Why Britainís Communists Backed Blair
This interview by Torge LŲding has been translated from the 19 September 1997 issue of the German socialist paper Junge Welt. We are grateful to Mike Jones for providing us with a copy of the article.
We definitely wanted the return of a Labour government in order to put an end to 18 years of Tory rule. At the same time of course we saw that Labour was not leading a campaign for real political change.
The Socialist Labour Party (SLP) of minersí leader Arthur Scargill and the Socialist Party (SP) stood candidates in opposition to New Labour, wherever it was possible for either party to do so, and they achieved respectable results. What is the Communist Partyís present relationship with these parties?
Both parties say that there is no longer any difference between Labour and the Tories. That is false historically, and it is false at the present time. We welcome a Labour government as a first step. We also see a clear difference between the Tories as the traditional party of capital and Labour as a traditional workersí party. Even though Labour has never been a socialist party, it has always been linked to the trade unions and expresses the political consciousness of the working class.
It is the policy of New Labour under Blair to cut the link with the trade unions and to throw overboard all the traditions of the workersí movement.
Blair wants to cut this link, but he has not yet done so. The problem with the SLP and SP is that they have abandoned this struggle before it has been fought. That is a damaging position, because this struggle inside the Labour Party has to be conducted with great skill by the left wing. Itís a shame that here the progressive people should have the wind taken out of their sails.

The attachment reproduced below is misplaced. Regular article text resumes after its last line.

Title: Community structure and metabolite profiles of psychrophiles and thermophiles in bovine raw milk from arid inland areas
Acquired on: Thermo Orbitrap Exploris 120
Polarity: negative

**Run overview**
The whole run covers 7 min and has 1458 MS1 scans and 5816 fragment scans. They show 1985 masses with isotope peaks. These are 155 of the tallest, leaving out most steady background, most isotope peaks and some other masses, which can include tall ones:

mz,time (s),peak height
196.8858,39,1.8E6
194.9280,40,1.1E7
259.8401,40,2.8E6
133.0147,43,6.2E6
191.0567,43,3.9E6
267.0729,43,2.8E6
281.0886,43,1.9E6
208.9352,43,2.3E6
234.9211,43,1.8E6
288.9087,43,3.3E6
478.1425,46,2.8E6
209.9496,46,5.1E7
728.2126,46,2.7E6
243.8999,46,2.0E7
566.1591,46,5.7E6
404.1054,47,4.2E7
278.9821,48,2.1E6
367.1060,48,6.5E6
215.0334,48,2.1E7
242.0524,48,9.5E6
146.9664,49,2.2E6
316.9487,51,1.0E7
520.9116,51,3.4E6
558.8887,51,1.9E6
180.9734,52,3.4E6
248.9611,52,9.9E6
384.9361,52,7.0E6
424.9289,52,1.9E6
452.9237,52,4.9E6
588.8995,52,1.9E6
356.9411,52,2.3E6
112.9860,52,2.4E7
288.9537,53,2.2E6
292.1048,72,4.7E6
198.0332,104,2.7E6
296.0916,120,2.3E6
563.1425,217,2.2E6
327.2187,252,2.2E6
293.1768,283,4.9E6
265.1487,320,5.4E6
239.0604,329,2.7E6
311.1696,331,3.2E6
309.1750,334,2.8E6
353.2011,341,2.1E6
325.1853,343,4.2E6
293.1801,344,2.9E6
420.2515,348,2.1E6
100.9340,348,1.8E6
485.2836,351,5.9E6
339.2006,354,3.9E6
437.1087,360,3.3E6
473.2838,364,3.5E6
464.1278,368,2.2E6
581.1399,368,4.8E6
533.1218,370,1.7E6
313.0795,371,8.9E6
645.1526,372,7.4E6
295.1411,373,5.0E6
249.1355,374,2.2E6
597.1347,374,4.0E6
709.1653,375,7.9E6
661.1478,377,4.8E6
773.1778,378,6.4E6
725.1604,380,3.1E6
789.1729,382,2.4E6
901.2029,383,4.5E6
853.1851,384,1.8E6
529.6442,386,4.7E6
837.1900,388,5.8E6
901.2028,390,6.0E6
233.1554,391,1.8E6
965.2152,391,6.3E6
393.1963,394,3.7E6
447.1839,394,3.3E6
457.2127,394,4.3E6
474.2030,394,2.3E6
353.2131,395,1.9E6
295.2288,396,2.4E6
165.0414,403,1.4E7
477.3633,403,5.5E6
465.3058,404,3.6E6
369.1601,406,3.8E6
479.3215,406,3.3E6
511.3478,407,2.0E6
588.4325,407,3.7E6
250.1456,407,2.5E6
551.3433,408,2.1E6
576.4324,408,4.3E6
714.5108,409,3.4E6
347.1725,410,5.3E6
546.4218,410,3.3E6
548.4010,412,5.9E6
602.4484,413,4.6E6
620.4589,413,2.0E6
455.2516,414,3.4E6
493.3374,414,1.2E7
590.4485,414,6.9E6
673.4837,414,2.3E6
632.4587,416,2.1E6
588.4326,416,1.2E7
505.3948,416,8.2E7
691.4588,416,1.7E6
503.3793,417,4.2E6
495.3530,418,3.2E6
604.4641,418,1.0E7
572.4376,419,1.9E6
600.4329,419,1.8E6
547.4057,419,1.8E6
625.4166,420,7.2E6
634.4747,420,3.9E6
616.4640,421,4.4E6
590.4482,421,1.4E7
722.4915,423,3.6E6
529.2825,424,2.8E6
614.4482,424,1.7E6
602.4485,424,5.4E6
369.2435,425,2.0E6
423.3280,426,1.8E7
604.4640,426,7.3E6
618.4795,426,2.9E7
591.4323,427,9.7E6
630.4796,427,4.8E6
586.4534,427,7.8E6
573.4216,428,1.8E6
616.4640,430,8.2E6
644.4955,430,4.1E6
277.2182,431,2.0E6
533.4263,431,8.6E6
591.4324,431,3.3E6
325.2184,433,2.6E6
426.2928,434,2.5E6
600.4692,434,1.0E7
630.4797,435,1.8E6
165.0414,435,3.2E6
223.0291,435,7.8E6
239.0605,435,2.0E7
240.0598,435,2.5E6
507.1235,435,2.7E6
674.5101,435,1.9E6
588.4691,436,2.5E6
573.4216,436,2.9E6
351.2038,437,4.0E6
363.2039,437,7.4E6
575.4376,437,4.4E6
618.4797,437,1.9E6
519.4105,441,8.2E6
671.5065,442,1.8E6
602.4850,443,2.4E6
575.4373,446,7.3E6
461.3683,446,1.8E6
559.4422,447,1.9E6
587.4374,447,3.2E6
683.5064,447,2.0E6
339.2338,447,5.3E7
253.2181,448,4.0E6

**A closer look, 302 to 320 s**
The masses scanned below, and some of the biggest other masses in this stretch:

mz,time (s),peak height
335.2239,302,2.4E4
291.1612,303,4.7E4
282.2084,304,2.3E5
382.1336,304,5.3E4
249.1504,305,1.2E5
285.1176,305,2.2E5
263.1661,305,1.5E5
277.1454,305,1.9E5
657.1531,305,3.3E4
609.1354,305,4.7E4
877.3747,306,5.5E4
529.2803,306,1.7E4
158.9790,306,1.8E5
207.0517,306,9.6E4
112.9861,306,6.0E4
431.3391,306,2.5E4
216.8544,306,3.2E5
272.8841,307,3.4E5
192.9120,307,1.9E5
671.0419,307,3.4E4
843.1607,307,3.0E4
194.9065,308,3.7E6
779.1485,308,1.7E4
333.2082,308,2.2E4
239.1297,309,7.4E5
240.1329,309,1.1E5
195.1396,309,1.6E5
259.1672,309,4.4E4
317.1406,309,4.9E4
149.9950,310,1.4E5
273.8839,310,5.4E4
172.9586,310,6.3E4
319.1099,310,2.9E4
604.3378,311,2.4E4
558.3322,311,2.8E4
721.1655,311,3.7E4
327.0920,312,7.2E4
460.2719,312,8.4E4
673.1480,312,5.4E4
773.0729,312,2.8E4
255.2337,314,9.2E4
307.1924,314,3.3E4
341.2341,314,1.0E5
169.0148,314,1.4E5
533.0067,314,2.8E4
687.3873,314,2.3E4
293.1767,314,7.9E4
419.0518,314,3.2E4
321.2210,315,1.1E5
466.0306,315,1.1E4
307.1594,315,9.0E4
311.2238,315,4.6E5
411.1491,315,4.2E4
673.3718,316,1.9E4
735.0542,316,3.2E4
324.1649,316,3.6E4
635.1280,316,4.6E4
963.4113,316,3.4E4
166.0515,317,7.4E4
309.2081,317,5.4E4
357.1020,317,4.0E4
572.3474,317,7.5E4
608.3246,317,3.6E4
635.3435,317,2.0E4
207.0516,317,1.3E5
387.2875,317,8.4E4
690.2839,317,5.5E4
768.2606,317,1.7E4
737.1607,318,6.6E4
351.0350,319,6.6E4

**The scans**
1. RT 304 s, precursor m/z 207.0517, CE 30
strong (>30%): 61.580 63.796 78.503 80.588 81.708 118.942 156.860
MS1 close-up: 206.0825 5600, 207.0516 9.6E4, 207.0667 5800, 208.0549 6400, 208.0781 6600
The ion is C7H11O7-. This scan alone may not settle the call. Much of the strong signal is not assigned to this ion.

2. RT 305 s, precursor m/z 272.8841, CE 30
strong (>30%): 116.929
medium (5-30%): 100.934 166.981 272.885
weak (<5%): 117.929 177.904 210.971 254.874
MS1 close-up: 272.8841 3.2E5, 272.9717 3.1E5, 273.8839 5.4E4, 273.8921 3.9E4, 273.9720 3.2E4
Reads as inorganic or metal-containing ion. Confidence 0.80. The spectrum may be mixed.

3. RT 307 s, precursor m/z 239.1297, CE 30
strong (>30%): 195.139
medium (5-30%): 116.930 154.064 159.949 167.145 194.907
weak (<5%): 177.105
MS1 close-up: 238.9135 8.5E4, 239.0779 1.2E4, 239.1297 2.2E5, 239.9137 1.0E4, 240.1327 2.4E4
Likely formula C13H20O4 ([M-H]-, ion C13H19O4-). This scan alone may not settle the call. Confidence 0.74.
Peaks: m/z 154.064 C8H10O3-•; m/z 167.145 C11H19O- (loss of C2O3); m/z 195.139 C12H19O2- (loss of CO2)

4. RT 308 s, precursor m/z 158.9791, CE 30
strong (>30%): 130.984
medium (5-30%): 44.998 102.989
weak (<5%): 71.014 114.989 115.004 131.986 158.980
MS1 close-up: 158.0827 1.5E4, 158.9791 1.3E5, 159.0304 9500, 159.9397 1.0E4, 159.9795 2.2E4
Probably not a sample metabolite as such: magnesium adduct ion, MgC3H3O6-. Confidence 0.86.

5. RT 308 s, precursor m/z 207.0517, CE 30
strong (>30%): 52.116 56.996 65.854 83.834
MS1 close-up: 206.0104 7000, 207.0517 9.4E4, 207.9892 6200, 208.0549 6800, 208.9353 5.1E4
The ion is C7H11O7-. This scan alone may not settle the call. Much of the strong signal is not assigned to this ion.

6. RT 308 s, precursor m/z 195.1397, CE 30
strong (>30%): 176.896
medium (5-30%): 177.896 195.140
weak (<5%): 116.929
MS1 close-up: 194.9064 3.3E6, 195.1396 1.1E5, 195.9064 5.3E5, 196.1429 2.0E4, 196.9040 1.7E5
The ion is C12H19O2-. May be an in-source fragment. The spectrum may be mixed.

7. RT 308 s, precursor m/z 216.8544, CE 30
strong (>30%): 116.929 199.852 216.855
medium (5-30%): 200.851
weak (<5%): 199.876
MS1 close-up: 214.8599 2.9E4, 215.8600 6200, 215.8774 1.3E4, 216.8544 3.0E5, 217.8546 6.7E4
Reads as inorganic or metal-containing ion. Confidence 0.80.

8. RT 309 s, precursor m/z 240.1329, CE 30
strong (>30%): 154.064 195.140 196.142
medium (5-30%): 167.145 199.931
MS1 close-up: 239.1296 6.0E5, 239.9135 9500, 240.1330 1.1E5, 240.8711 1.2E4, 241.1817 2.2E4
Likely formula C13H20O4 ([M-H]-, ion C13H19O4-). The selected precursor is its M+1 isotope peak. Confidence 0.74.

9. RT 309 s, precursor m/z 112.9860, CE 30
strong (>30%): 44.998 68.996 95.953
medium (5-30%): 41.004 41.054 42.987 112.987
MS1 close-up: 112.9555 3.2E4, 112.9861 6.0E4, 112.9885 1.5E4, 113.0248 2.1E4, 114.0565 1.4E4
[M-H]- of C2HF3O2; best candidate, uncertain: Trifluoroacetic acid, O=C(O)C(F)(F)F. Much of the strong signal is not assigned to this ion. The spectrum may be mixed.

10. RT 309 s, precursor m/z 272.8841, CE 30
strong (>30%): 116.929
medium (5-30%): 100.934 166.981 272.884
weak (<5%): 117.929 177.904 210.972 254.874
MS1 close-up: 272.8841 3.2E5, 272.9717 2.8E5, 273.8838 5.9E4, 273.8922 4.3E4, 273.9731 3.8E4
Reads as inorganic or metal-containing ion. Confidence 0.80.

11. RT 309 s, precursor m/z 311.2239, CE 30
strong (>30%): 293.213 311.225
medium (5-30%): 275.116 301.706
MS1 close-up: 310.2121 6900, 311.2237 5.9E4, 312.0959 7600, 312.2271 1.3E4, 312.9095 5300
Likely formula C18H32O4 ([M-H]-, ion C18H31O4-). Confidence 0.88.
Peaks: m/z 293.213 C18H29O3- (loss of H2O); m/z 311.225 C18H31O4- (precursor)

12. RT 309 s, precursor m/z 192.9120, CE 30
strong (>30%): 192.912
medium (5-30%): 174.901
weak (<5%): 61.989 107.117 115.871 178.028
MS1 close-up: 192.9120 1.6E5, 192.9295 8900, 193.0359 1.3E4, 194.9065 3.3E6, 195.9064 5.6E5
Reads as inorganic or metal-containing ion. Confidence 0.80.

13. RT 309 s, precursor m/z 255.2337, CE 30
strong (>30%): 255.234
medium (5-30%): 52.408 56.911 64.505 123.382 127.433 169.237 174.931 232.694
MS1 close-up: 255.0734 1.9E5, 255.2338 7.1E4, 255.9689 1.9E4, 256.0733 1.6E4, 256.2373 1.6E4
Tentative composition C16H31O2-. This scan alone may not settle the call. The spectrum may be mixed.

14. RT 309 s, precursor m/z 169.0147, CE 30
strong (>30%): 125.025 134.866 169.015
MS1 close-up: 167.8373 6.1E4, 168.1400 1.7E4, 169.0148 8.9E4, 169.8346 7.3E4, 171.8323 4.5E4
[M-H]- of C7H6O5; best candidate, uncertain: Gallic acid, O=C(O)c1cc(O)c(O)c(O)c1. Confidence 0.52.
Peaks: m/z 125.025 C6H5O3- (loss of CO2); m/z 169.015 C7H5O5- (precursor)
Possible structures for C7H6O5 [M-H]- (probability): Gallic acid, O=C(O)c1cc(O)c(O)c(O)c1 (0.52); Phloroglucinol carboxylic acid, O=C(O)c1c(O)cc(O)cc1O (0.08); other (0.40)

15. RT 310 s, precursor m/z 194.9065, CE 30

But what positive elements are there in Blairism?
The commitment to regional parliaments in Scotland and Wales for example. Similarly the more flexible political line towards the problem of Northern Ireland. Of course, it also includes negative elements. Labour has no serious intention of really changing British society. Here their ideas are at best vague. Particularly lacking is any idea as to how essential improvements are to be financed. There is no sign of increased taxation of the rich, and urgently-needed money for the National Health Service will not be provided until next year. The government has begun to attack sections of its own electoral supporters. The meagre state pension will not be increased, and state grants for students will be stopped. Labour will even introduce tuition fees for students.
You hope that a struggle will develop within the Labour Party. How strong is the left inside New Labour?
It is not a question of fighting within the Labour Party for something that has never existed. That is why I have no time for the statements by the SLP and SP, asserting that the character of the Labour Party has changed. Whenever Labour has been in government it has never hesitated to pursue pro-imperialist policies. Tony Blair has perhaps kidded the people a bit less. Nostalgic views of the past are useless. We must ask ourselves how the consciousness of the masses can develop in a dialectical fashion in the direction of socialism, and only then can we occupy ourselves with the question of how this consciousness, which does not exist today, can be given an organisational expression. The policy of the SLP and SP is to launch a party today to struggle for socialism. Thatís fine, but they overlook the fact that the majority of the British people today are not in favour of socialism.
Have you any ideas as to how socialist consciousness can be developed today?
We want to unite people in campaigns around their concrete problems, not on the basis of socialist consciousness. In that respect we have good contacts with the unions and the left in the Labour Party. In such oppositional movements we introduce our proposals for a fair tax system and for social control of the banks, for example.
But Communists are hardly a social factor in the country, are they?
In the 1980s the party went through a severe crisis, from which we are now slowly recovering. Today we have around 1,200 members, so we are still quite small. It is especially important to rebuild our influence in industry which we had in the 1970s. Through the actions of the state against our working class activists and the closure of many factories we have in practice largely lost our roots in this area.